Higherorder Linear Differential Equations

The methods of solution introduced above are readily extended to an n th-order linear differential equation. With constant coefficients and a constant term, such an equation can be written generally as

(15.50) /">(/) + ay-»(t) + • • ■ + an_xy'(t) + any = b

Finding the Solution

In this case of constant coefficients and constant term, the presence of the higher derivatives does not materially affect the method of finding the particular integral discussed earlier.

If we try the simplest possible type of solution, y = k, we can see that all the derivatives from_y'(0 to_y(n)(i) will be zero; hence (15.50) will reduce to ank = b, and we can write yP = k=^ {an + 0) [cf. (15.3)]

In case an = 0, however, we must try a solution of the form y = kt. Then, since y'{t) = k, but all the higher derivatives will vanish, (15.50) can be reduced to an^xk = b, thereby yielding the particular integral y =kt=-^-t (a„ = 0;an_ , * 0) [cf. (15.3')]

If it happens that an = an_] = 0, then this last solution will fail, too; instead, a solution of the form^ = kt2 must be tried. Further adaptations of this procedure should be obvious.

As for the complementary function, inclusion of the higher-order derivatives in the differential equation has the effect of raising the degree of the characteristic equation. The complementary function is defined as the general solution of the reduced equation

(15.51) y»'(0 + "(0 + ■ • • + an_xy'{t) + any = 0

Trying y = Ae" (+ 0) as a solution and utilizing the knowledge that this implies y'(t) = rAer\ y"(t) = r2Aer',..., y{"\t) = r"Aerl, we can rewrite (15.51) as

Aen(r" + a{r"-] + ■ • ■ + a„ . ,r + a J = 0

This equation is satisfied by any value of r which satisfies the following (nth-degree polynomial) characteristic equation

(15.51') r" + + ■■■ + a„_xr + a„ = 0

There will, of course, be n roots to this polynomial, and each of these should be included in the general solution of (15.51). Thus our complementary function should in general be in the form

As before, however, some modifications must be made in case the n roots are not all real and distinct. First, suppose that there are repeated roots, say, r, = r2 = r3. Then, to avoid "collapsing," we must write the first three terms of the solution as A,er'' + A2ter'' + A3l2er'' [cf. (15.9)]. In case we have r4 = rx as well, the fourth term must be altered to A4t3er>', etc.

Second, suppose that two of the roots are complex, say, r5, r6 = h ± vi then the fifth and sixth terms in the above solution should be combined into the following expression:

By the same token, if two distinct pairs of complex roots are found, there must be two such trigonometric expressions (with a different set of values of h, v, and two arbitrary constants for each).* As a further possibility, if there happen to be two pairs of repeated complex roots, then we should use eht as the multiplicative term for one but use teh' for the other. Also, even though h and v have identical values in the repeated complex roots, a different pair of arbitrary constants must now be assigned to each.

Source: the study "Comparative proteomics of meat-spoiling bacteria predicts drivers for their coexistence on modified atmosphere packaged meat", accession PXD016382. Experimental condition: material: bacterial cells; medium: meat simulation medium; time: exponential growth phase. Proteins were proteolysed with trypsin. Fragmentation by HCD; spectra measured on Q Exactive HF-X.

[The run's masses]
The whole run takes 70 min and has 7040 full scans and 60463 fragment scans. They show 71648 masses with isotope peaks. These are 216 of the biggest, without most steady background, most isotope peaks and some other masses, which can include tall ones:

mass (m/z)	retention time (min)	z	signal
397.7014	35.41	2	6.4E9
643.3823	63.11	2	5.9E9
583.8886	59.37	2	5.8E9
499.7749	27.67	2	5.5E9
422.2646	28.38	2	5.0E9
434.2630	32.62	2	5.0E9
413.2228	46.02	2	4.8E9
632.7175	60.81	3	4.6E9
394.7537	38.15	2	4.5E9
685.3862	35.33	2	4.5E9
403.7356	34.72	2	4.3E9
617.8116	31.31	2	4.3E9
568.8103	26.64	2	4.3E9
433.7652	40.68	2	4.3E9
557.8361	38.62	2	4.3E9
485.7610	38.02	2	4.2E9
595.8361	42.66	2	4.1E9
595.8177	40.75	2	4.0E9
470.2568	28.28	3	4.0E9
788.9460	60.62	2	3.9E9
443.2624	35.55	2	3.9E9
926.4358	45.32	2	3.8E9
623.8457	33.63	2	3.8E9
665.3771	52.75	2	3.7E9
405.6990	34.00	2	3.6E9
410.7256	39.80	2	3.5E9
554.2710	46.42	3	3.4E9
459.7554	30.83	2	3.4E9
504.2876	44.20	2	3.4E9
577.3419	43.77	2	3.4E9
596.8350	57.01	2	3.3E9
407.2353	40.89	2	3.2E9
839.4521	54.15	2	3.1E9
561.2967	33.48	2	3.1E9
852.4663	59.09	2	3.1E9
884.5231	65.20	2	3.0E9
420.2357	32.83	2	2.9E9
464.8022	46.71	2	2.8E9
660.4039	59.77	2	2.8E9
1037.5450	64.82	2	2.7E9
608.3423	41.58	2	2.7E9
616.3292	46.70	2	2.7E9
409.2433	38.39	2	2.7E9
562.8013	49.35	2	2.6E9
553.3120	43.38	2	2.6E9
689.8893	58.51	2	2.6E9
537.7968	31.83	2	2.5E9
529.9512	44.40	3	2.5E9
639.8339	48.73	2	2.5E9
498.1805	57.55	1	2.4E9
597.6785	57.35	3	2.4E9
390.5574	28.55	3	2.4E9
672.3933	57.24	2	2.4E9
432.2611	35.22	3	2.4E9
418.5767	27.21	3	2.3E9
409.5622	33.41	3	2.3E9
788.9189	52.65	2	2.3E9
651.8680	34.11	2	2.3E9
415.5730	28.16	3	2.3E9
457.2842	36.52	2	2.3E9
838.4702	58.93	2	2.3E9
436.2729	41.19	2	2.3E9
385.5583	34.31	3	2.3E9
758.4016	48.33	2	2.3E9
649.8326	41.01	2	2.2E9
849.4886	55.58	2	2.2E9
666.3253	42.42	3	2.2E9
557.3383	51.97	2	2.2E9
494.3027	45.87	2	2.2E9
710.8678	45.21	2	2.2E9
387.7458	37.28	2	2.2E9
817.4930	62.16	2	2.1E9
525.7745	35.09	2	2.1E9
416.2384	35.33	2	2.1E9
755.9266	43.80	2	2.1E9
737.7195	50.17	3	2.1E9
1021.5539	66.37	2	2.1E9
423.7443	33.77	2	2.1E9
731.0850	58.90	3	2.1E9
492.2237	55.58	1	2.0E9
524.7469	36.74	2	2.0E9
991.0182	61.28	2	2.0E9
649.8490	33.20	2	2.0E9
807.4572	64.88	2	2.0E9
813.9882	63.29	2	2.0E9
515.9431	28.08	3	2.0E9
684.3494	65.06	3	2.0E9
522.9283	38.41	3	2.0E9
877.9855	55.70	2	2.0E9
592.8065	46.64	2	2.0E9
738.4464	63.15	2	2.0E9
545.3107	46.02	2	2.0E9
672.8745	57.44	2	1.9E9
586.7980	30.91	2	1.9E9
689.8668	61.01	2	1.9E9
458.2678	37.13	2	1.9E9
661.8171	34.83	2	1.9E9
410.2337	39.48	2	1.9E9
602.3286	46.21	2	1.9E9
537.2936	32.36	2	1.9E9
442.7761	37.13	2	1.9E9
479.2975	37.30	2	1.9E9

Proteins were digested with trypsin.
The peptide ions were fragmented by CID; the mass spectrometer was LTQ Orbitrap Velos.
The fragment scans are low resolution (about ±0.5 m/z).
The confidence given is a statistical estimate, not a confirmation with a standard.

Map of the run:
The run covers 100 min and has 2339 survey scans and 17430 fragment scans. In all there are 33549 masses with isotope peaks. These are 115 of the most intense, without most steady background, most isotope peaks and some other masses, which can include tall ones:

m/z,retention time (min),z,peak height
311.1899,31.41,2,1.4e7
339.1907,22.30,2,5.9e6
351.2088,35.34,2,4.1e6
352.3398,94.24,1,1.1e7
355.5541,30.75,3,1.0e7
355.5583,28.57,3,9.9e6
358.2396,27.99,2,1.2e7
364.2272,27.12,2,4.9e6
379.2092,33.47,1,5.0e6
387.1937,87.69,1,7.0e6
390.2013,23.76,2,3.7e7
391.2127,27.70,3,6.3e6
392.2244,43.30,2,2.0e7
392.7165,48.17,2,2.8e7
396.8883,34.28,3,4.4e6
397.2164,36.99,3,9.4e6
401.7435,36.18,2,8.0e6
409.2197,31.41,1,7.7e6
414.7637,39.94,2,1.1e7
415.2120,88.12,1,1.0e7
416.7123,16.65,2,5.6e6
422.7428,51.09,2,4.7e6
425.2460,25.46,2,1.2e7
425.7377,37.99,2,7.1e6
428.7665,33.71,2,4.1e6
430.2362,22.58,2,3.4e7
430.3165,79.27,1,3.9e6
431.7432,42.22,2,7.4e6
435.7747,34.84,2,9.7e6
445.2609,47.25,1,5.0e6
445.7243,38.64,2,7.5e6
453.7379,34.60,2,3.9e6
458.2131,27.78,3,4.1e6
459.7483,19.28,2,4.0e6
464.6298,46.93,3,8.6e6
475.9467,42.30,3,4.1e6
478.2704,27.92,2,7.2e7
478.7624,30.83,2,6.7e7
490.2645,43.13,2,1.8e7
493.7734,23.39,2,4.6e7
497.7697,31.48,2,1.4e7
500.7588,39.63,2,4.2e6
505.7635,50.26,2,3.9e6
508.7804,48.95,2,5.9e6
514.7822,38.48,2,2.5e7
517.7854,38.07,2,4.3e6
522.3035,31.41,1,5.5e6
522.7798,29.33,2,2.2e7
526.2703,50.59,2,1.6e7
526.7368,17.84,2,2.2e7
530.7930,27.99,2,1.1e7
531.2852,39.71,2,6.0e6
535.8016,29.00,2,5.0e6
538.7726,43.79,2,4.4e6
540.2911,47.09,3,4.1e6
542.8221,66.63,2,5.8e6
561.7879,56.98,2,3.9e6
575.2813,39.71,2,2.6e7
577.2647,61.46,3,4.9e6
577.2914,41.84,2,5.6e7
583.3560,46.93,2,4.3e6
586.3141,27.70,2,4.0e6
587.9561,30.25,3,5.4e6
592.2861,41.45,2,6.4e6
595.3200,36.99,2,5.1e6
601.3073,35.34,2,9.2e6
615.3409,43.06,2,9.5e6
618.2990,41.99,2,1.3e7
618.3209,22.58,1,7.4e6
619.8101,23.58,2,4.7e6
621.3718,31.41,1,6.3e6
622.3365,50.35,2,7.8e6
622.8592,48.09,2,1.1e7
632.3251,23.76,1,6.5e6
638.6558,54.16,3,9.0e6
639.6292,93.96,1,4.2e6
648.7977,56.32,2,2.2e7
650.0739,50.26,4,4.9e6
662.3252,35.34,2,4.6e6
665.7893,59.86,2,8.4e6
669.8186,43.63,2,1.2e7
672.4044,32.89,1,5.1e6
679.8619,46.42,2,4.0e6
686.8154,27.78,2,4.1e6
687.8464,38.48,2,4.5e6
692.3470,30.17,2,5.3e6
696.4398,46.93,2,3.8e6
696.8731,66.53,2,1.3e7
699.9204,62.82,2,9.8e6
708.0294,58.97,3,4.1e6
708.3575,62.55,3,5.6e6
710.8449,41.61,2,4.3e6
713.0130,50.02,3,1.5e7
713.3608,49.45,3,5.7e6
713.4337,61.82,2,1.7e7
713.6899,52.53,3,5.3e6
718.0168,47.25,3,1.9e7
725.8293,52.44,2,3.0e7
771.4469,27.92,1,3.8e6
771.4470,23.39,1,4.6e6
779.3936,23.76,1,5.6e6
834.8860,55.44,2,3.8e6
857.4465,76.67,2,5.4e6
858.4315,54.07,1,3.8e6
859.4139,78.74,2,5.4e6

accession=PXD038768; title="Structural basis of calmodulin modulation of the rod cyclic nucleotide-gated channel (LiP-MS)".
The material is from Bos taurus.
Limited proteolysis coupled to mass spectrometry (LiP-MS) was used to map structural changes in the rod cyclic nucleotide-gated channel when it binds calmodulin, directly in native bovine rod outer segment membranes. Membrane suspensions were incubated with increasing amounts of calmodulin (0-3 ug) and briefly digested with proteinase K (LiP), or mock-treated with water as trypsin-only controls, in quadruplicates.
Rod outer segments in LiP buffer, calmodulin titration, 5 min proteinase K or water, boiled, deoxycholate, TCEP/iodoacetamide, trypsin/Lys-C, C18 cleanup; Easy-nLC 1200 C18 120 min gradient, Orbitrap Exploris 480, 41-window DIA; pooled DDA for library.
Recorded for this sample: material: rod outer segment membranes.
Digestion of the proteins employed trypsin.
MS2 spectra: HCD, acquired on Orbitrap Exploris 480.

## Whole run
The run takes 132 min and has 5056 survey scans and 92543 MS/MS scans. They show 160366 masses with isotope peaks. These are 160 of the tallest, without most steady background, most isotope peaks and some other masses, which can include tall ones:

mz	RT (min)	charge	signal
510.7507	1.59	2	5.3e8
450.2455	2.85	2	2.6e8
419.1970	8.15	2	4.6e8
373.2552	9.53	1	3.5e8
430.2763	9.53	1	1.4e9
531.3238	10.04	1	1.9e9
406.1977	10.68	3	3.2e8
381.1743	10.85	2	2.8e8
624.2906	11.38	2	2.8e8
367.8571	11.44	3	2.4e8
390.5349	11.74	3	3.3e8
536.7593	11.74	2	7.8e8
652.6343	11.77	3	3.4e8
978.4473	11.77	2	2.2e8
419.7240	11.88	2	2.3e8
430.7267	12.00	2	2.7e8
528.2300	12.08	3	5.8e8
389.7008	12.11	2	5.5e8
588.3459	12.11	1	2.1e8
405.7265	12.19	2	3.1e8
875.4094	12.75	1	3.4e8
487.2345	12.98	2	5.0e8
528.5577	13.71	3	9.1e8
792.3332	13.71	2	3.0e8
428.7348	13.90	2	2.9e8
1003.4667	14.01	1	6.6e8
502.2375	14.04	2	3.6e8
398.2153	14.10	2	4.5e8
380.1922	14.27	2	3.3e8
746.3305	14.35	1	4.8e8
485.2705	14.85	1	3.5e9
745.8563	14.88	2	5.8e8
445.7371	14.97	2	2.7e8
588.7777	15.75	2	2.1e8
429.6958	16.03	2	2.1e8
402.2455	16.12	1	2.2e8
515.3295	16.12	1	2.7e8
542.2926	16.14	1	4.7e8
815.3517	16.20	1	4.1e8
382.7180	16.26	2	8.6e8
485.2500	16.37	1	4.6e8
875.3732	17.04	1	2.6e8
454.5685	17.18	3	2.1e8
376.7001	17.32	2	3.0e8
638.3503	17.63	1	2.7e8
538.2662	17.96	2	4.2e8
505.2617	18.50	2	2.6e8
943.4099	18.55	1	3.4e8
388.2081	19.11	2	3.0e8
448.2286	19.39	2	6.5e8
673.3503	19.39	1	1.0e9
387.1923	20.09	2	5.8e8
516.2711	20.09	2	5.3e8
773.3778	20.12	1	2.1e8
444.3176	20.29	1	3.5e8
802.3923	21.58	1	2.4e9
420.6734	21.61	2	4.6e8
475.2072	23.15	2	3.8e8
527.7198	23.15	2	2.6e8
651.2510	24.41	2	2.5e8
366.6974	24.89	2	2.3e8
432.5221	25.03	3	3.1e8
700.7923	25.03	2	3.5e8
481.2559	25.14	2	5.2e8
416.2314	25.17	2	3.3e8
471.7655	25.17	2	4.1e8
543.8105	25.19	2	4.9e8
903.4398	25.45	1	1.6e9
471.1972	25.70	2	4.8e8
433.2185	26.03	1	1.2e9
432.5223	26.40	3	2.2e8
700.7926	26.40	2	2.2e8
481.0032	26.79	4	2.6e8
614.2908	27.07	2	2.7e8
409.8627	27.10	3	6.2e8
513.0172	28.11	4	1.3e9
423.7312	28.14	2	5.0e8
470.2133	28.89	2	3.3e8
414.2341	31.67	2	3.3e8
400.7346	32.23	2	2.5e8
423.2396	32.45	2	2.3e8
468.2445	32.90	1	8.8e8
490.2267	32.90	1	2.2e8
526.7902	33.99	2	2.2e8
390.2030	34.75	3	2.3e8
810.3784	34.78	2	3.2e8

Once y and yc are found, the general solution of the complete equation (15.50) follows easily. As before, it is simply the sum of the complementary function and the particular integral: y(t) = yc + y In this general solution, we can count a total of n arbitrary constants. Thus, to definitize the solution, as many as n initial conditions will be required.

Example 1 Find the general solution of

* It is of interest to note that, inasmuch as complex roots always come in conjugate pairs, wc can be sure of having at 1east one real root when the differential equation is of an odd order, i.e., when n is an odd number.

v(4)(0 + 6 y"'(t) + 14 y"(t) + 16 y'(t) + 8>> = 24

The particular integral of this fourth-order equation is simply 24 *

Its characteristic equation is, by (15.51'), r4 + 6 r3 + 14 r2 + \6r + 8 = 0 which can be factored into the form

From the first two parenthetical expressions, we can obtain the double roots r, = r2 = — 2, but the last (quadratic) expression yields the pair of complex roots r3, r4 = — 1 ± i, with h = — 1 and v = 1. Consequently, the complementary function is yc = Ate~2' + A2te~2' + e~'(A3cost + ^4sin t) and the general solution is y(t) = Axe~2' + A2te2' + e '(A}cosl + ^4sin t) + 3

The four constants^,, A2, A3, and A4 can be definitized, of course, if we are given four initial conditions.

Note that all the characteristic roots in this example either are real and negative or are complex and with a negative real part. The time path must therefore be convergent, and the intertemporal equilibrium is dynamically stable.

Convergence and the Routh Theorem

The solution of a high-degree characteristic equation is not always an easy task. For this reason, it should be of tremendous help if we can find a way of ascertaining the convergence or divergence of a time path without having to solve for the characteristic roots. Fortunately, there does exist such a method, which can provide a qualitative (though nongraphic) analysis of a differential equation. This method is to be found in the Routh theorem* which states that:

The real parts of all of the roots of the n th-degree polynomial equation a0r" + atrn~] + • • ■ + an__ + a„ = 0

are negative if and only if the first n of the following sequence of determinants a h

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